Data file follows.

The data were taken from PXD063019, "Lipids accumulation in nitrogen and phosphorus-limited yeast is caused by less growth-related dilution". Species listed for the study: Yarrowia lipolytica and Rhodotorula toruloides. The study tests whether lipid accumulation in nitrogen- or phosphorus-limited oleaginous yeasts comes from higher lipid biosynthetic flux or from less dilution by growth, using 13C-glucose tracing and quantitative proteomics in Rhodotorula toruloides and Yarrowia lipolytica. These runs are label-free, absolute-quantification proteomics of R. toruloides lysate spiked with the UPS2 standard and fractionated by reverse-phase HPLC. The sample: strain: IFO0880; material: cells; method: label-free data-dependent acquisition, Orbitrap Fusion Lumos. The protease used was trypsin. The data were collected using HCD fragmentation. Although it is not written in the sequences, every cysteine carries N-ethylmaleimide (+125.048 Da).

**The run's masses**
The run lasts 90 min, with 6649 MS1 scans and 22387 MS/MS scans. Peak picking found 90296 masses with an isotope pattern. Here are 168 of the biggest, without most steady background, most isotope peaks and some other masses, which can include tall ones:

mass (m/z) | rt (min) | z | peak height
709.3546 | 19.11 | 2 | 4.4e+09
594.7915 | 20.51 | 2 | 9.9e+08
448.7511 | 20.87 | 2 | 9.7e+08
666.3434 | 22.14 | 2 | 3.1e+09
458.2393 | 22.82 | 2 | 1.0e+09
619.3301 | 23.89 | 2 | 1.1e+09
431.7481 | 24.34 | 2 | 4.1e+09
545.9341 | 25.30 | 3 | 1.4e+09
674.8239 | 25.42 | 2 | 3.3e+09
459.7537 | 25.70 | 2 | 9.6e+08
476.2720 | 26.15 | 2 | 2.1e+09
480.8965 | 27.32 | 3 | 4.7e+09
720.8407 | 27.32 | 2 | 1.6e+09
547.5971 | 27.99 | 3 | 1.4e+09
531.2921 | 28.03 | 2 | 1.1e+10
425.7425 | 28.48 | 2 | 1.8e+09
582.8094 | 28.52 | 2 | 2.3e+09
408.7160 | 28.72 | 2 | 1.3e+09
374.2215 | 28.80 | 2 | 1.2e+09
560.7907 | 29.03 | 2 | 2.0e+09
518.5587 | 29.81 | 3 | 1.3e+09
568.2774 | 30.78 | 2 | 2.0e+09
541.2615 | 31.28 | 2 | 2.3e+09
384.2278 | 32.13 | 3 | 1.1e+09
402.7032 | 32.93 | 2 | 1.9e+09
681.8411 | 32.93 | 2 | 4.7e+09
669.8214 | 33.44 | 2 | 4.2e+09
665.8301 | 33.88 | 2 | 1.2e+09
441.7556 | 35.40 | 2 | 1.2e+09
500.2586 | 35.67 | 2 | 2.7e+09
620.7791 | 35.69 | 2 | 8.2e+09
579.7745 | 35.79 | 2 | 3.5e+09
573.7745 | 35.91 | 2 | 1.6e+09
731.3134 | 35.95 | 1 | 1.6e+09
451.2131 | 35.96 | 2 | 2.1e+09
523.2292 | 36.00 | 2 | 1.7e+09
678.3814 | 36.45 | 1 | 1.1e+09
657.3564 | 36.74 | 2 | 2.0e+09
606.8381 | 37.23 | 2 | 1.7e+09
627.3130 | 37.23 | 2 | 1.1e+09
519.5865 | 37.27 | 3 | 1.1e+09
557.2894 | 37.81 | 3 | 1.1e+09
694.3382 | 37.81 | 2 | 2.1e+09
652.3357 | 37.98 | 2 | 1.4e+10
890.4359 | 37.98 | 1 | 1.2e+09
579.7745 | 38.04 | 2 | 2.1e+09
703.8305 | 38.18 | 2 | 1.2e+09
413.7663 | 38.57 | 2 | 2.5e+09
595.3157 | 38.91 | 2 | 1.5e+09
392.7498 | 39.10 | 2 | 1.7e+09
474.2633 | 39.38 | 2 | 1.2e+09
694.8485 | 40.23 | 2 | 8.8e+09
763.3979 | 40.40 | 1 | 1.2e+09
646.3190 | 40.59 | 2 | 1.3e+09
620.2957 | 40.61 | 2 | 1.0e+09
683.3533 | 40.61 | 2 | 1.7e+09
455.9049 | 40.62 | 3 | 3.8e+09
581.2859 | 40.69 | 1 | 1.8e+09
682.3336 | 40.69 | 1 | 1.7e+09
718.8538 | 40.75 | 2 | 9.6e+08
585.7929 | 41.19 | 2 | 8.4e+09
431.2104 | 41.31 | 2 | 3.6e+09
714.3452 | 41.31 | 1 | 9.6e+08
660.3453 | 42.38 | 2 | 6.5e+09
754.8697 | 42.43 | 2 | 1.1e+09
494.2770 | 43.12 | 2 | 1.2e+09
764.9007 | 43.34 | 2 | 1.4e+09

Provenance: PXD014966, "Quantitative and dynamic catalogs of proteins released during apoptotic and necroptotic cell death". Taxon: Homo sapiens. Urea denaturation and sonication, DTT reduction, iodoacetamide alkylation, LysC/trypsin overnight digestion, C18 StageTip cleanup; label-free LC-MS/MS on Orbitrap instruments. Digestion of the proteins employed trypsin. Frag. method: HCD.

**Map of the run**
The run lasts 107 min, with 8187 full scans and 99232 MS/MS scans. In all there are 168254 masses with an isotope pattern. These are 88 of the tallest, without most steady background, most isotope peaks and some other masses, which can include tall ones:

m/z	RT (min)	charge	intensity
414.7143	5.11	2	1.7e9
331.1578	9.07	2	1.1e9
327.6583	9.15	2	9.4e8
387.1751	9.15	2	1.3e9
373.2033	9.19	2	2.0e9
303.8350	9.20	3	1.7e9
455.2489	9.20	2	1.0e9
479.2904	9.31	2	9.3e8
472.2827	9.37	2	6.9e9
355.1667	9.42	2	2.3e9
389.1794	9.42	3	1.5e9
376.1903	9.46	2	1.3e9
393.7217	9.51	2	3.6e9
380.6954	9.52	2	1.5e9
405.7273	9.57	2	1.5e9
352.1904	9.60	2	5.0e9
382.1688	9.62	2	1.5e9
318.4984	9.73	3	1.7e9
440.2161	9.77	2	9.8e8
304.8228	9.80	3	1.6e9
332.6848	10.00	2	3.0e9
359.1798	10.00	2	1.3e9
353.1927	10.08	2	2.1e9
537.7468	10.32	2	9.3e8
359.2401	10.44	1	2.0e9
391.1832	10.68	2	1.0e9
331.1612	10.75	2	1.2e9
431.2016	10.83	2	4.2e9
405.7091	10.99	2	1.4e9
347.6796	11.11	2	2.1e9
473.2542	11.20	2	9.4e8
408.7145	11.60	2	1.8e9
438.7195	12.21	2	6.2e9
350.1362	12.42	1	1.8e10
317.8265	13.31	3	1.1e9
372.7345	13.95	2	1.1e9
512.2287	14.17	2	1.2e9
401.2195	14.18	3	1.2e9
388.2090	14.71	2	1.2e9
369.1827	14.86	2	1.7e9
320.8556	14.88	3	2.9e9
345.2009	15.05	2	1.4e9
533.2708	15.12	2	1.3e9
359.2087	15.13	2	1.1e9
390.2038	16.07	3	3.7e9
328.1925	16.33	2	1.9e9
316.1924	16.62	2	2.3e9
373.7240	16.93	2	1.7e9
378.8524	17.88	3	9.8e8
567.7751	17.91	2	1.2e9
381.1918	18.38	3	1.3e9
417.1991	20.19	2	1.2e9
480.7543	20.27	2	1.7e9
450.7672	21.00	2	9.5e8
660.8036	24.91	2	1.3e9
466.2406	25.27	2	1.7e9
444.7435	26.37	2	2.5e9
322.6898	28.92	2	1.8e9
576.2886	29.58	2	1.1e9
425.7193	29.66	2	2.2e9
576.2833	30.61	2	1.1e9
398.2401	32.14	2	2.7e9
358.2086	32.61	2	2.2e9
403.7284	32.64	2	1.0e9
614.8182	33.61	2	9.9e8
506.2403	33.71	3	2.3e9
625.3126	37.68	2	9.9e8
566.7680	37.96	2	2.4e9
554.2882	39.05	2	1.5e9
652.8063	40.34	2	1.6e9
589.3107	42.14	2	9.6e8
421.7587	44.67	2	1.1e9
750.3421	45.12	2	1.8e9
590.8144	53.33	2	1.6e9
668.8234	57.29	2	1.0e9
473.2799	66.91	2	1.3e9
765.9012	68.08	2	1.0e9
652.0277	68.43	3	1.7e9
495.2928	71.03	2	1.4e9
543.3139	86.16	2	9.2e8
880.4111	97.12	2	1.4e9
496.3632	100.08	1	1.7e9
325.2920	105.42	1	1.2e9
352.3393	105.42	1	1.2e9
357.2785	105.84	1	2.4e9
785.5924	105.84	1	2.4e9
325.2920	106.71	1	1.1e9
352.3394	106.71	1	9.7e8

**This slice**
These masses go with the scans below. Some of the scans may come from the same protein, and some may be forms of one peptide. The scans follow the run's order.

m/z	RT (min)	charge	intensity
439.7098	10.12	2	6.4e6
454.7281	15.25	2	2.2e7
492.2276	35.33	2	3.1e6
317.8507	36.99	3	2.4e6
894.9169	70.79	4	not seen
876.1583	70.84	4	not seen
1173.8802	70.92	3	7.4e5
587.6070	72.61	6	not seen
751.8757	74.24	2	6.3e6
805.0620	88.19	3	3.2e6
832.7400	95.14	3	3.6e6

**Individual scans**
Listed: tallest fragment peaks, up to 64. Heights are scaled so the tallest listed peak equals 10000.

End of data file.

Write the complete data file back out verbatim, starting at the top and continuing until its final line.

The data were taken from PXD063019, "Lipids accumulation in nitrogen and phosphorus-limited yeast is caused by less growth-related dilution". Species listed for the study: Yarrowia lipolytica and Rhodotorula toruloides. The study tests whether lipid accumulation in nitrogen- or phosphorus-limited oleaginous yeasts comes from higher lipid biosynthetic flux or from less dilution by growth, using 13C-glucose tracing and quantitative proteomics in Rhodotorula toruloides and Yarrowia lipolytica. These runs are label-free, absolute-quantification proteomics of R. toruloides lysate spiked with the UPS2 standard and fractionated by reverse-phase HPLC. The sample: strain: IFO0880; material: cells; method: label-free data-dependent acquisition, Orbitrap Fusion Lumos. The protease used was trypsin. The data were collected using HCD fragmentation. Although it is not written in the sequences, every cysteine carries N-ethylmaleimide (+125.048 Da).

**The run's masses**
The run lasts 90 min, with 6649 MS1 scans and 22387 MS/MS scans. Peak picking found 90296 masses with an isotope pattern. Here are 168 of the biggest, without most steady background, most isotope peaks and some other masses, which can include tall ones:

mass (m/z) | rt (min) | z | peak height
709.3546 | 19.11 | 2 | 4.4e+09
594.7915 | 20.51 | 2 | 9.9e+08
448.7511 | 20.87 | 2 | 9.7e+08
666.3434 | 22.14 | 2 | 3.1e+09
458.2393 | 22.82 | 2 | 1.0e+09
619.3301 | 23.89 | 2 | 1.1e+09
431.7481 | 24.34 | 2 | 4.1e+09
545.9341 | 25.30 | 3 | 1.4e+09
674.8239 | 25.42 | 2 | 3.3e+09
459.7537 | 25.70 | 2 | 9.6e+08
476.2720 | 26.15 | 2 | 2.1e+09
480.8965 | 27.32 | 3 | 4.7e+09
720.8407 | 27.32 | 2 | 1.6e+09
547.5971 | 27.99 | 3 | 1.4e+09
531.2921 | 28.03 | 2 | 1.1e+10
425.7425 | 28.48 | 2 | 1.8e+09
582.8094 | 28.52 | 2 | 2.3e+09
408.7160 | 28.72 | 2 | 1.3e+09
374.2215 | 28.80 | 2 | 1.2e+09
560.7907 | 29.03 | 2 | 2.0e+09
518.5587 | 29.81 | 3 | 1.3e+09
568.2774 | 30.78 | 2 | 2.0e+09
541.2615 | 31.28 | 2 | 2.3e+09
384.2278 | 32.13 | 3 | 1.1e+09
402.7032 | 32.93 | 2 | 1.9e+09
681.8411 | 32.93 | 2 | 4.7e+09
669.8214 | 33.44 | 2 | 4.2e+09
665.8301 | 33.88 | 2 | 1.2e+09
441.7556 | 35.40 | 2 | 1.2e+09
500.2586 | 35.67 | 2 | 2.7e+09
620.7791 | 35.69 | 2 | 8.2e+09
579.7745 | 35.79 | 2 | 3.5e+09
573.7745 | 35.91 | 2 | 1.6e+09
731.3134 | 35.95 | 1 | 1.6e+09
451.2131 | 35.96 | 2 | 2.1e+09
523.2292 | 36.00 | 2 | 1.7e+09
678.3814 | 36.45 | 1 | 1.1e+09
657.3564 | 36.74 | 2 | 2.0e+09
606.8381 | 37.23 | 2 | 1.7e+09
627.3130 | 37.23 | 2 | 1.1e+09
519.5865 | 37.27 | 3 | 1.1e+09
557.2894 | 37.81 | 3 | 1.1e+09
694.3382 | 37.81 | 2 | 2.1e+09
652.3357 | 37.98 | 2 | 1.4e+10
890.4359 | 37.98 | 1 | 1.2e+09
579.7745 | 38.04 | 2 | 2.1e+09
703.8305 | 38.18 | 2 | 1.2e+09
413.7663 | 38.57 | 2 | 2.5e+09
595.3157 | 38.91 | 2 | 1.5e+09
392.7498 | 39.10 | 2 | 1.7e+09
474.2633 | 39.38 | 2 | 1.2e+09
694.8485 | 40.23 | 2 | 8.8e+09
763.3979 | 40.40 | 1 | 1.2e+09
646.3190 | 40.59 | 2 | 1.3e+09
620.2957 | 40.61 | 2 | 1.0e+09
683.3533 | 40.61 | 2 | 1.7e+09
455.9049 | 40.62 | 3 | 3.8e+09
581.2859 | 40.69 | 1 | 1.8e+09
682.3336 | 40.69 | 1 | 1.7e+09
718.8538 | 40.75 | 2 | 9.6e+08
585.7929 | 41.19 | 2 | 8.4e+09
431.2104 | 41.31 | 2 | 3.6e+09
714.3452 | 41.31 | 1 | 9.6e+08
660.3453 | 42.38 | 2 | 6.5e+09
754.8697 | 42.43 | 2 | 1.1e+09
494.2770 | 43.12 | 2 | 1.2e+09
764.9007 | 43.34 | 2 | 1.4e+09

Provenance: PXD014966, "Quantitative and dynamic catalogs of proteins released during apoptotic and necroptotic cell death". Taxon: Homo sapiens. Urea denaturation and sonication, DTT reduction, iodoacetamide alkylation, LysC/trypsin overnight digestion, C18 StageTip cleanup; label-free LC-MS/MS on Orbitrap instruments. Digestion of the proteins employed trypsin. Frag. method: HCD.

**Map of the run**
The run lasts 107 min, with 8187 full scans and 99232 MS/MS scans. In all there are 168254 masses with an isotope pattern. These are 88 of the tallest, without most steady background, most isotope peaks and some other masses, which can include tall ones:

m/z	RT (min)	charge	intensity
414.7143	5.11	2	1.7e9
331.1578	9.07	2	1.1e9
327.6583	9.15	2	9.4e8
387.1751	9.15	2	1.3e9
373.2033	9.19	2	2.0e9
303.8350	9.20	3	1.7e9
455.2489	9.20	2	1.0e9
479.2904	9.31	2	9.3e8
472.2827	9.37	2	6.9e9
355.1667	9.42	2	2.3e9
389.1794	9.42	3	1.5e9
376.1903	9.46	2	1.3e9
393.7217	9.51	2	3.6e9
380.6954	9.52	2	1.5e9
405.7273	9.57	2	1.5e9
352.1904	9.60	2	5.0e9
382.1688	9.62	2	1.5e9
318.4984	9.73	3	1.7e9
440.2161	9.77	2	9.8e8
304.8228	9.80	3	1.6e9
332.6848	10.00	2	3.0e9
359.1798	10.00	2	1.3e9
353.1927	10.08	2	2.1e9
537.7468	10.32	2	9.3e8
359.2401	10.44	1	2.0e9
391.1832	10.68	2	1.0e9
331.1612	10.75	2	1.2e9
431.2016	10.83	2	4.2e9
405.7091	10.99	2	1.4e9
347.6796	11.11	2	2.1e9
473.2542	11.20	2	9.4e8
408.7145	11.60	2	1.8e9
438.7195	12.21	2	6.2e9
350.1362	12.42	1	1.8e10
317.8265	13.31	3	1.1e9
372.7345	13.95	2	1.1e9
512.2287	14.17	2	1.2e9
401.2195	14.18	3	1.2e9
388.2090	14.71	2	1.2e9
369.1827	14.86	2	1.7e9
320.8556	14.88	3	2.9e9
345.2009	15.05	2	1.4e9
533.2708	15.12	2	1.3e9
359.2087	15.13	2	1.1e9
390.2038	16.07	3	3.7e9
328.1925	16.33	2	1.9e9
316.1924	16.62	2	2.3e9
373.7240	16.93	2	1.7e9
378.8524	17.88	3	9.8e8
567.7751	17.91	2	1.2e9
381.1918	18.38	3	1.3e9
417.1991	20.19	2	1.2e9
480.7543	20.27	2	1.7e9
450.7672	21.00	2	9.5e8
660.8036	24.91	2	1.3e9
466.2406	25.27	2	1.7e9
444.7435	26.37	2	2.5e9
322.6898	28.92	2	1.8e9
576.2886	29.58	2	1.1e9
425.7193	29.66	2	2.2e9
576.2833	30.61	2	1.1e9
398.2401	32.14	2	2.7e9
358.2086	32.61	2	2.2e9
403.7284	32.64	2	1.0e9
614.8182	33.61	2	9.9e8
506.2403	33.71	3	2.3e9
625.3126	37.68	2	9.9e8
566.7680	37.96	2	2.4e9
554.2882	39.05	2	1.5e9
652.8063	40.34	2	1.6e9
589.3107	42.14	2	9.6e8
421.7587	44.67	2	1.1e9
750.3421	45.12	2	1.8e9
590.8144	53.33	2	1.6e9
668.8234	57.29	2	1.0e9
473.2799	66.91	2	1.3e9
765.9012	68.08	2	1.0e9
652.0277	68.43	3	1.7e9
495.2928	71.03	2	1.4e9
543.3139	86.16	2	9.2e8
880.4111	97.12	2	1.4e9
496.3632	100.08	1	1.7e9
325.2920	105.42	1	1.2e9
352.3393	105.42	1	1.2e9
357.2785	105.84	1	2.4e9
785.5924	105.84	1	2.4e9
325.2920	106.71	1	1.1e9
352.3394	106.71	1	9.7e8

**This slice**
These masses go with the scans below. Some of the scans may come from the same protein, and some may be forms of one peptide. The scans follow the run's order.

m/z	RT (min)	charge	intensity
439.7098	10.12	2	6.4e6
454.7281	15.25	2	2.2e7
492.2276	35.33	2	3.1e6
317.8507	36.99	3	2.4e6
894.9169	70.79	4	not seen
876.1583	70.84	4	not seen
1173.8802	70.92	3	7.4e5
587.6070	72.61	6	not seen
751.8757	74.24	2	6.3e6
805.0620	88.19	3	3.2e6
832.7400	95.14	3	3.6e6

**Individual scans**
Listed: tallest fragment peaks, up to 64. Heights are scaled so the tallest listed peak equals 10000.